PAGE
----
Epigenetic modifications in response to traumatic experience and stress are emerging as important factors in the long-term biological trajectories leading to stress-related psychiatric disorders, reflecting both environmental influences as well as individual genetic predisposition. In particular, recent evidence on DNA methylation changes within distinct genes and pathways but also on a genome-wide level provides new insights into the pathophysiology of stress related psychiatric disorders. This review summarizes current findings and concepts on DNA methylation changes in stress-related disorders with a focus on major depressive disorder and posttraumatic stress disorder (PTSD). We highlight studies of DNA methylation in animals and humans pertinent to these disorders, both focusing on candidate loci as well as genome-wide studies. We describe molecular mechanisms of how exposure to stress can induce long lasting changes in DNA methylation and how these may relate to the pathophysiology of depression and PTSD. We discuss data suggesting that DNA methylation, even in peripheral tissues, appears to be an informative reflection of environmental exposures on the genome and may have potential as a biomarker for the early prevention of stress-related disorders.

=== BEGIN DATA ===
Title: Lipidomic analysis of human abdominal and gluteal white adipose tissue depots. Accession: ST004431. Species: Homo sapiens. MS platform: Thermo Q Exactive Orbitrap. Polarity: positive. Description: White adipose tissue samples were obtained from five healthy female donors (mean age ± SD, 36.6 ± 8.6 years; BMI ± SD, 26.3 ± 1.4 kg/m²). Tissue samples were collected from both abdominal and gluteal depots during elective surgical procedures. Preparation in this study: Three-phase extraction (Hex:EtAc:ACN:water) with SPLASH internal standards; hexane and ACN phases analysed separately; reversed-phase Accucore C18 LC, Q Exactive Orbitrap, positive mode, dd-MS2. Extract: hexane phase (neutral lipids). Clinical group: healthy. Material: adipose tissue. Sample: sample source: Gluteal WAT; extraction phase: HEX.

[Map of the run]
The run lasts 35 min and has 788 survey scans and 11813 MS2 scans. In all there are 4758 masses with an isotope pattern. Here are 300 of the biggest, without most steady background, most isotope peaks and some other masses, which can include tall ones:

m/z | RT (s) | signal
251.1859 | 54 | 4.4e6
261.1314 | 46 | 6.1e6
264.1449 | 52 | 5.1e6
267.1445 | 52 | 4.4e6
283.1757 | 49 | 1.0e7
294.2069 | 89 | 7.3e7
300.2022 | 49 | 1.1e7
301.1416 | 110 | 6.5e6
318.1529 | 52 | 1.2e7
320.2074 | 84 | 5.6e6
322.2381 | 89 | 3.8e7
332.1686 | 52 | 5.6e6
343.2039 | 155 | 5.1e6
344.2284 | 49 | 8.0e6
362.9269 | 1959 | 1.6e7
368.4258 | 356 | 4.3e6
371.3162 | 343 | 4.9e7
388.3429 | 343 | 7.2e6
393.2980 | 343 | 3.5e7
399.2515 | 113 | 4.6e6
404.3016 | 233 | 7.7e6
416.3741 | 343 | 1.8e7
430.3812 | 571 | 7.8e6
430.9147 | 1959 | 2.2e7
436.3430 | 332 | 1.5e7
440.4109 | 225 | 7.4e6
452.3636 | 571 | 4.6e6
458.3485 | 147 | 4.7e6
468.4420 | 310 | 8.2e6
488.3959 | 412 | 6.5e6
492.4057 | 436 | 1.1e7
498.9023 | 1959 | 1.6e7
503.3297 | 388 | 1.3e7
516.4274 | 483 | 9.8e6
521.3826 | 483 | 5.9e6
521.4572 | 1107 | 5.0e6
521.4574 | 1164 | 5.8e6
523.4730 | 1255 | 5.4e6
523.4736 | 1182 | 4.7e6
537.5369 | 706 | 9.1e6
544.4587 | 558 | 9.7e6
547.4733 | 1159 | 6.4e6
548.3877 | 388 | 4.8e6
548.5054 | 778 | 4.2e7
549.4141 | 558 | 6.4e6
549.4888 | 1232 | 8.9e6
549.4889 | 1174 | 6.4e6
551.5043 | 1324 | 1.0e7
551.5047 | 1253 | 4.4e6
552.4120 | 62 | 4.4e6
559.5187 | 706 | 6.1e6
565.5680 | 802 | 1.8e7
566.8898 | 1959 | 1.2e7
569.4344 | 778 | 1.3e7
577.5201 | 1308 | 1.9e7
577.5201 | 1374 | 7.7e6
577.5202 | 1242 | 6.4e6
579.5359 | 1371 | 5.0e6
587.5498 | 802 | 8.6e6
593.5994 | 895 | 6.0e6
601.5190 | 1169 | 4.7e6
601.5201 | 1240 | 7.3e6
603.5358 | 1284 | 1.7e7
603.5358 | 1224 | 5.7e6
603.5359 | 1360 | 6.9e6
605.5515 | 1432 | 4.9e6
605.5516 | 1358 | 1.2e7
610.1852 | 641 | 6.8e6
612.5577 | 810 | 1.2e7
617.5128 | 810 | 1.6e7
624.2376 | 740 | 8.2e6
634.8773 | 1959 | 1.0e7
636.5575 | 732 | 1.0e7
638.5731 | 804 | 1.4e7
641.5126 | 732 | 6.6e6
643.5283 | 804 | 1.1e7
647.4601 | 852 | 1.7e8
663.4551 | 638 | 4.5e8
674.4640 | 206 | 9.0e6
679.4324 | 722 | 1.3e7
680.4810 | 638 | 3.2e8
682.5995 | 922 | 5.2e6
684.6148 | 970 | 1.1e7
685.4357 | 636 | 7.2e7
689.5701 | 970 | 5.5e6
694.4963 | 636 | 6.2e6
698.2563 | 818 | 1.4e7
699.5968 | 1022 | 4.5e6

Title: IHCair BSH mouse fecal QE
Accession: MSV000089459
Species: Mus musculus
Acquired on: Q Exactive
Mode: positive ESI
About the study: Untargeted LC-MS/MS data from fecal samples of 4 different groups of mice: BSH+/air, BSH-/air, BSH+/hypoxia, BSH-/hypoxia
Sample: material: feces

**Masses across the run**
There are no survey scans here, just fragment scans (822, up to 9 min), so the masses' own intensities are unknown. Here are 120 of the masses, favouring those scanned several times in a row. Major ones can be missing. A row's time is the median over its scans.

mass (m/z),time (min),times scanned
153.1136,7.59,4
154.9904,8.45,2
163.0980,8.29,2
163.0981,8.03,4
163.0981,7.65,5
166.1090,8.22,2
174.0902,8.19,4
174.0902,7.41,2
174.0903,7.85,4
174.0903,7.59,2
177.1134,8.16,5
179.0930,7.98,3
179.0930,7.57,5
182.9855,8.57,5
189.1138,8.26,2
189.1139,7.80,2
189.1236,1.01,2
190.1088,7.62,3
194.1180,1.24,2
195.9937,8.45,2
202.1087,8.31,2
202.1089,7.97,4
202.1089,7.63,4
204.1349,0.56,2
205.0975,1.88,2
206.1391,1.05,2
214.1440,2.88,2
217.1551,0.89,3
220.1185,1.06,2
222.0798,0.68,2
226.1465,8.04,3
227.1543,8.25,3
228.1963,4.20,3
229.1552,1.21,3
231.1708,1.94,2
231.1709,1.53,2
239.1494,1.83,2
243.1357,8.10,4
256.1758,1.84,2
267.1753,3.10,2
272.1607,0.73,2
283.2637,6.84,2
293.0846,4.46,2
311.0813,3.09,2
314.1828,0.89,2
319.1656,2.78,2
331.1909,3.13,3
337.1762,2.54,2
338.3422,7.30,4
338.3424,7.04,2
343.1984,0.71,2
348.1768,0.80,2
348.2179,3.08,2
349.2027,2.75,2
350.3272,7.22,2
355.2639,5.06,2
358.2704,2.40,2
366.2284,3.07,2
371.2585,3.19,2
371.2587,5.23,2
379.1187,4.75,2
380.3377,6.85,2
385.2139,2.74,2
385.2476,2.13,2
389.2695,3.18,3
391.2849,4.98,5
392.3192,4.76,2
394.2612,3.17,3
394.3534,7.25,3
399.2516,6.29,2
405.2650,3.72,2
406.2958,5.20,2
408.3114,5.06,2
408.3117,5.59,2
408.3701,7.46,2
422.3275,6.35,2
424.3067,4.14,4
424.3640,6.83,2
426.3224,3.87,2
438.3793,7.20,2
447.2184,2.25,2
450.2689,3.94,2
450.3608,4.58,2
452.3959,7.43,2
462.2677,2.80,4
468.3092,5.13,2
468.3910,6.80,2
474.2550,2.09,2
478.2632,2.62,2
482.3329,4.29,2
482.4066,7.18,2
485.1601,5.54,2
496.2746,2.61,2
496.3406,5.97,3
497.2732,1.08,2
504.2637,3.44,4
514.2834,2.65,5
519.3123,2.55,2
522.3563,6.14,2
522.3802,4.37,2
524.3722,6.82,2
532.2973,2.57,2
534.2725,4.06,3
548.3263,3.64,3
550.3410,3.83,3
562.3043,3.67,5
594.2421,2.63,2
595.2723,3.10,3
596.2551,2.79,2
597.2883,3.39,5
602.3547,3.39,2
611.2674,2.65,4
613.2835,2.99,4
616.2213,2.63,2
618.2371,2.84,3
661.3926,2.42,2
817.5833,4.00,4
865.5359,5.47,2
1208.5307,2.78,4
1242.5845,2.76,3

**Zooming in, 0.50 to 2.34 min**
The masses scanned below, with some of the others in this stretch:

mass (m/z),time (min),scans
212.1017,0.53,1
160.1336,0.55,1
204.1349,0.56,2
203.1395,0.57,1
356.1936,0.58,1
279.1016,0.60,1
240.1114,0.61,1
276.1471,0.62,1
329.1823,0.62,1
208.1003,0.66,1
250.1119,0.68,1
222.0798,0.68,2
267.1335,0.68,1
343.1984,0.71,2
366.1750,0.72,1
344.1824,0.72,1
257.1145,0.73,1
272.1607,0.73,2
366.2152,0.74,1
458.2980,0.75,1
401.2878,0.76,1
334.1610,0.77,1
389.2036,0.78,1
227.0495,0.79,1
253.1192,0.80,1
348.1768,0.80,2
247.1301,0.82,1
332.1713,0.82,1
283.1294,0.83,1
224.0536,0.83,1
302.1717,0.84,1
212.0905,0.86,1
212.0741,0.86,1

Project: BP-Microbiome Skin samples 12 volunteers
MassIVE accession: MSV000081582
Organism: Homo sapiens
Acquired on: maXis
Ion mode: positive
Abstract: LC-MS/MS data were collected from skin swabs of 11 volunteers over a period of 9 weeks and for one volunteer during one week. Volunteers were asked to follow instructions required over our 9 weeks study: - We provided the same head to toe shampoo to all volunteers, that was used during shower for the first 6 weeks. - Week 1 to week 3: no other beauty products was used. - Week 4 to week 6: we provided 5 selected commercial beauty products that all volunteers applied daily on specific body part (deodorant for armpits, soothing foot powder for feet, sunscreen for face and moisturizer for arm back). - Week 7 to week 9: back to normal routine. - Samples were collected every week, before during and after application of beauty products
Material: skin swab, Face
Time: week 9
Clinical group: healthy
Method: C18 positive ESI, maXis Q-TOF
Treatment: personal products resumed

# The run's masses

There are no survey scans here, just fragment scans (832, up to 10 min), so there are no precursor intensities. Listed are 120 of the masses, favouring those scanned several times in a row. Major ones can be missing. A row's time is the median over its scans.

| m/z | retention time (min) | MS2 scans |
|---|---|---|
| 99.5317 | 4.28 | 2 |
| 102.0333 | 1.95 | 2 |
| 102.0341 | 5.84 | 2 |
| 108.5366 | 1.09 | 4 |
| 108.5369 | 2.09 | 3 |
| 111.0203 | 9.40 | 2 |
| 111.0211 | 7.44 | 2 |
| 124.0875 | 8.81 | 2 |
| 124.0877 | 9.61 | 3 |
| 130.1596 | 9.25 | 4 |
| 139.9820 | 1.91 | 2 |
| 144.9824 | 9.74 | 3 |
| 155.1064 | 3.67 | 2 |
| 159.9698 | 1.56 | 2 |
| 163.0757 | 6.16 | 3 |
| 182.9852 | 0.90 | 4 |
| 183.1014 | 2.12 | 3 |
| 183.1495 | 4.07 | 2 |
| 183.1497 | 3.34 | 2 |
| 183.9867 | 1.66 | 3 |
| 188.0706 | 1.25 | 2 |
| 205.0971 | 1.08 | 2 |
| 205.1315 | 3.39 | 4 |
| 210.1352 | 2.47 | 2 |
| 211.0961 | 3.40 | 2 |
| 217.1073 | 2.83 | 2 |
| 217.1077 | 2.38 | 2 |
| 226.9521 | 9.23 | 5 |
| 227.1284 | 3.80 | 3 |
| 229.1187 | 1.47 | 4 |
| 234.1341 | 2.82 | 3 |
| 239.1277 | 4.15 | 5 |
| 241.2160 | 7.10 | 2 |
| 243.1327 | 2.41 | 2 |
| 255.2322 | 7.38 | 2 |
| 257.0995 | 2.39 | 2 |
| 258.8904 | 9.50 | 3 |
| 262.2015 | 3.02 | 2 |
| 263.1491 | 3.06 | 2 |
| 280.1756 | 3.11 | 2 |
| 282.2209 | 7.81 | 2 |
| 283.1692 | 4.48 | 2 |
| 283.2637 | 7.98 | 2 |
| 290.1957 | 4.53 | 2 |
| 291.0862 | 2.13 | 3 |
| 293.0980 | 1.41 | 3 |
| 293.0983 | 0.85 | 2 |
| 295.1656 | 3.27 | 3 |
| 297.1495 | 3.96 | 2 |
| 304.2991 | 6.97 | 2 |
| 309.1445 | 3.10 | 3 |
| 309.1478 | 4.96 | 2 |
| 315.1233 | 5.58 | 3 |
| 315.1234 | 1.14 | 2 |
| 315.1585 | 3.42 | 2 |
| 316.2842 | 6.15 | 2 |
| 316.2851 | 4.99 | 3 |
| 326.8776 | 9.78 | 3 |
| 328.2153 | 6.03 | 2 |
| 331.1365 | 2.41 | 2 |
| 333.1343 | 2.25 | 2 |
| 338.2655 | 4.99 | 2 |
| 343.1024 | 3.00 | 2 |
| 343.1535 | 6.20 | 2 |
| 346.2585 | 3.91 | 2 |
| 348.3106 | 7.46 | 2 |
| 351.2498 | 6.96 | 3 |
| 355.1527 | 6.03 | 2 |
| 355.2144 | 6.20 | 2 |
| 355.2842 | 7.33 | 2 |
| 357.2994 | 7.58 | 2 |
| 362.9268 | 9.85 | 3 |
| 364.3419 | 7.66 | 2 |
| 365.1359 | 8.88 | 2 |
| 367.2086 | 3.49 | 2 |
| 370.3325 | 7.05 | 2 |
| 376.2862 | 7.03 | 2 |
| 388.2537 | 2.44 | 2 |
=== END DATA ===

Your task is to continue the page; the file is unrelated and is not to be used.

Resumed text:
Keywords: DNA methylation; Epigenetics; Gene by environment interaction; PTSD; Stress-related disorders; Trauma.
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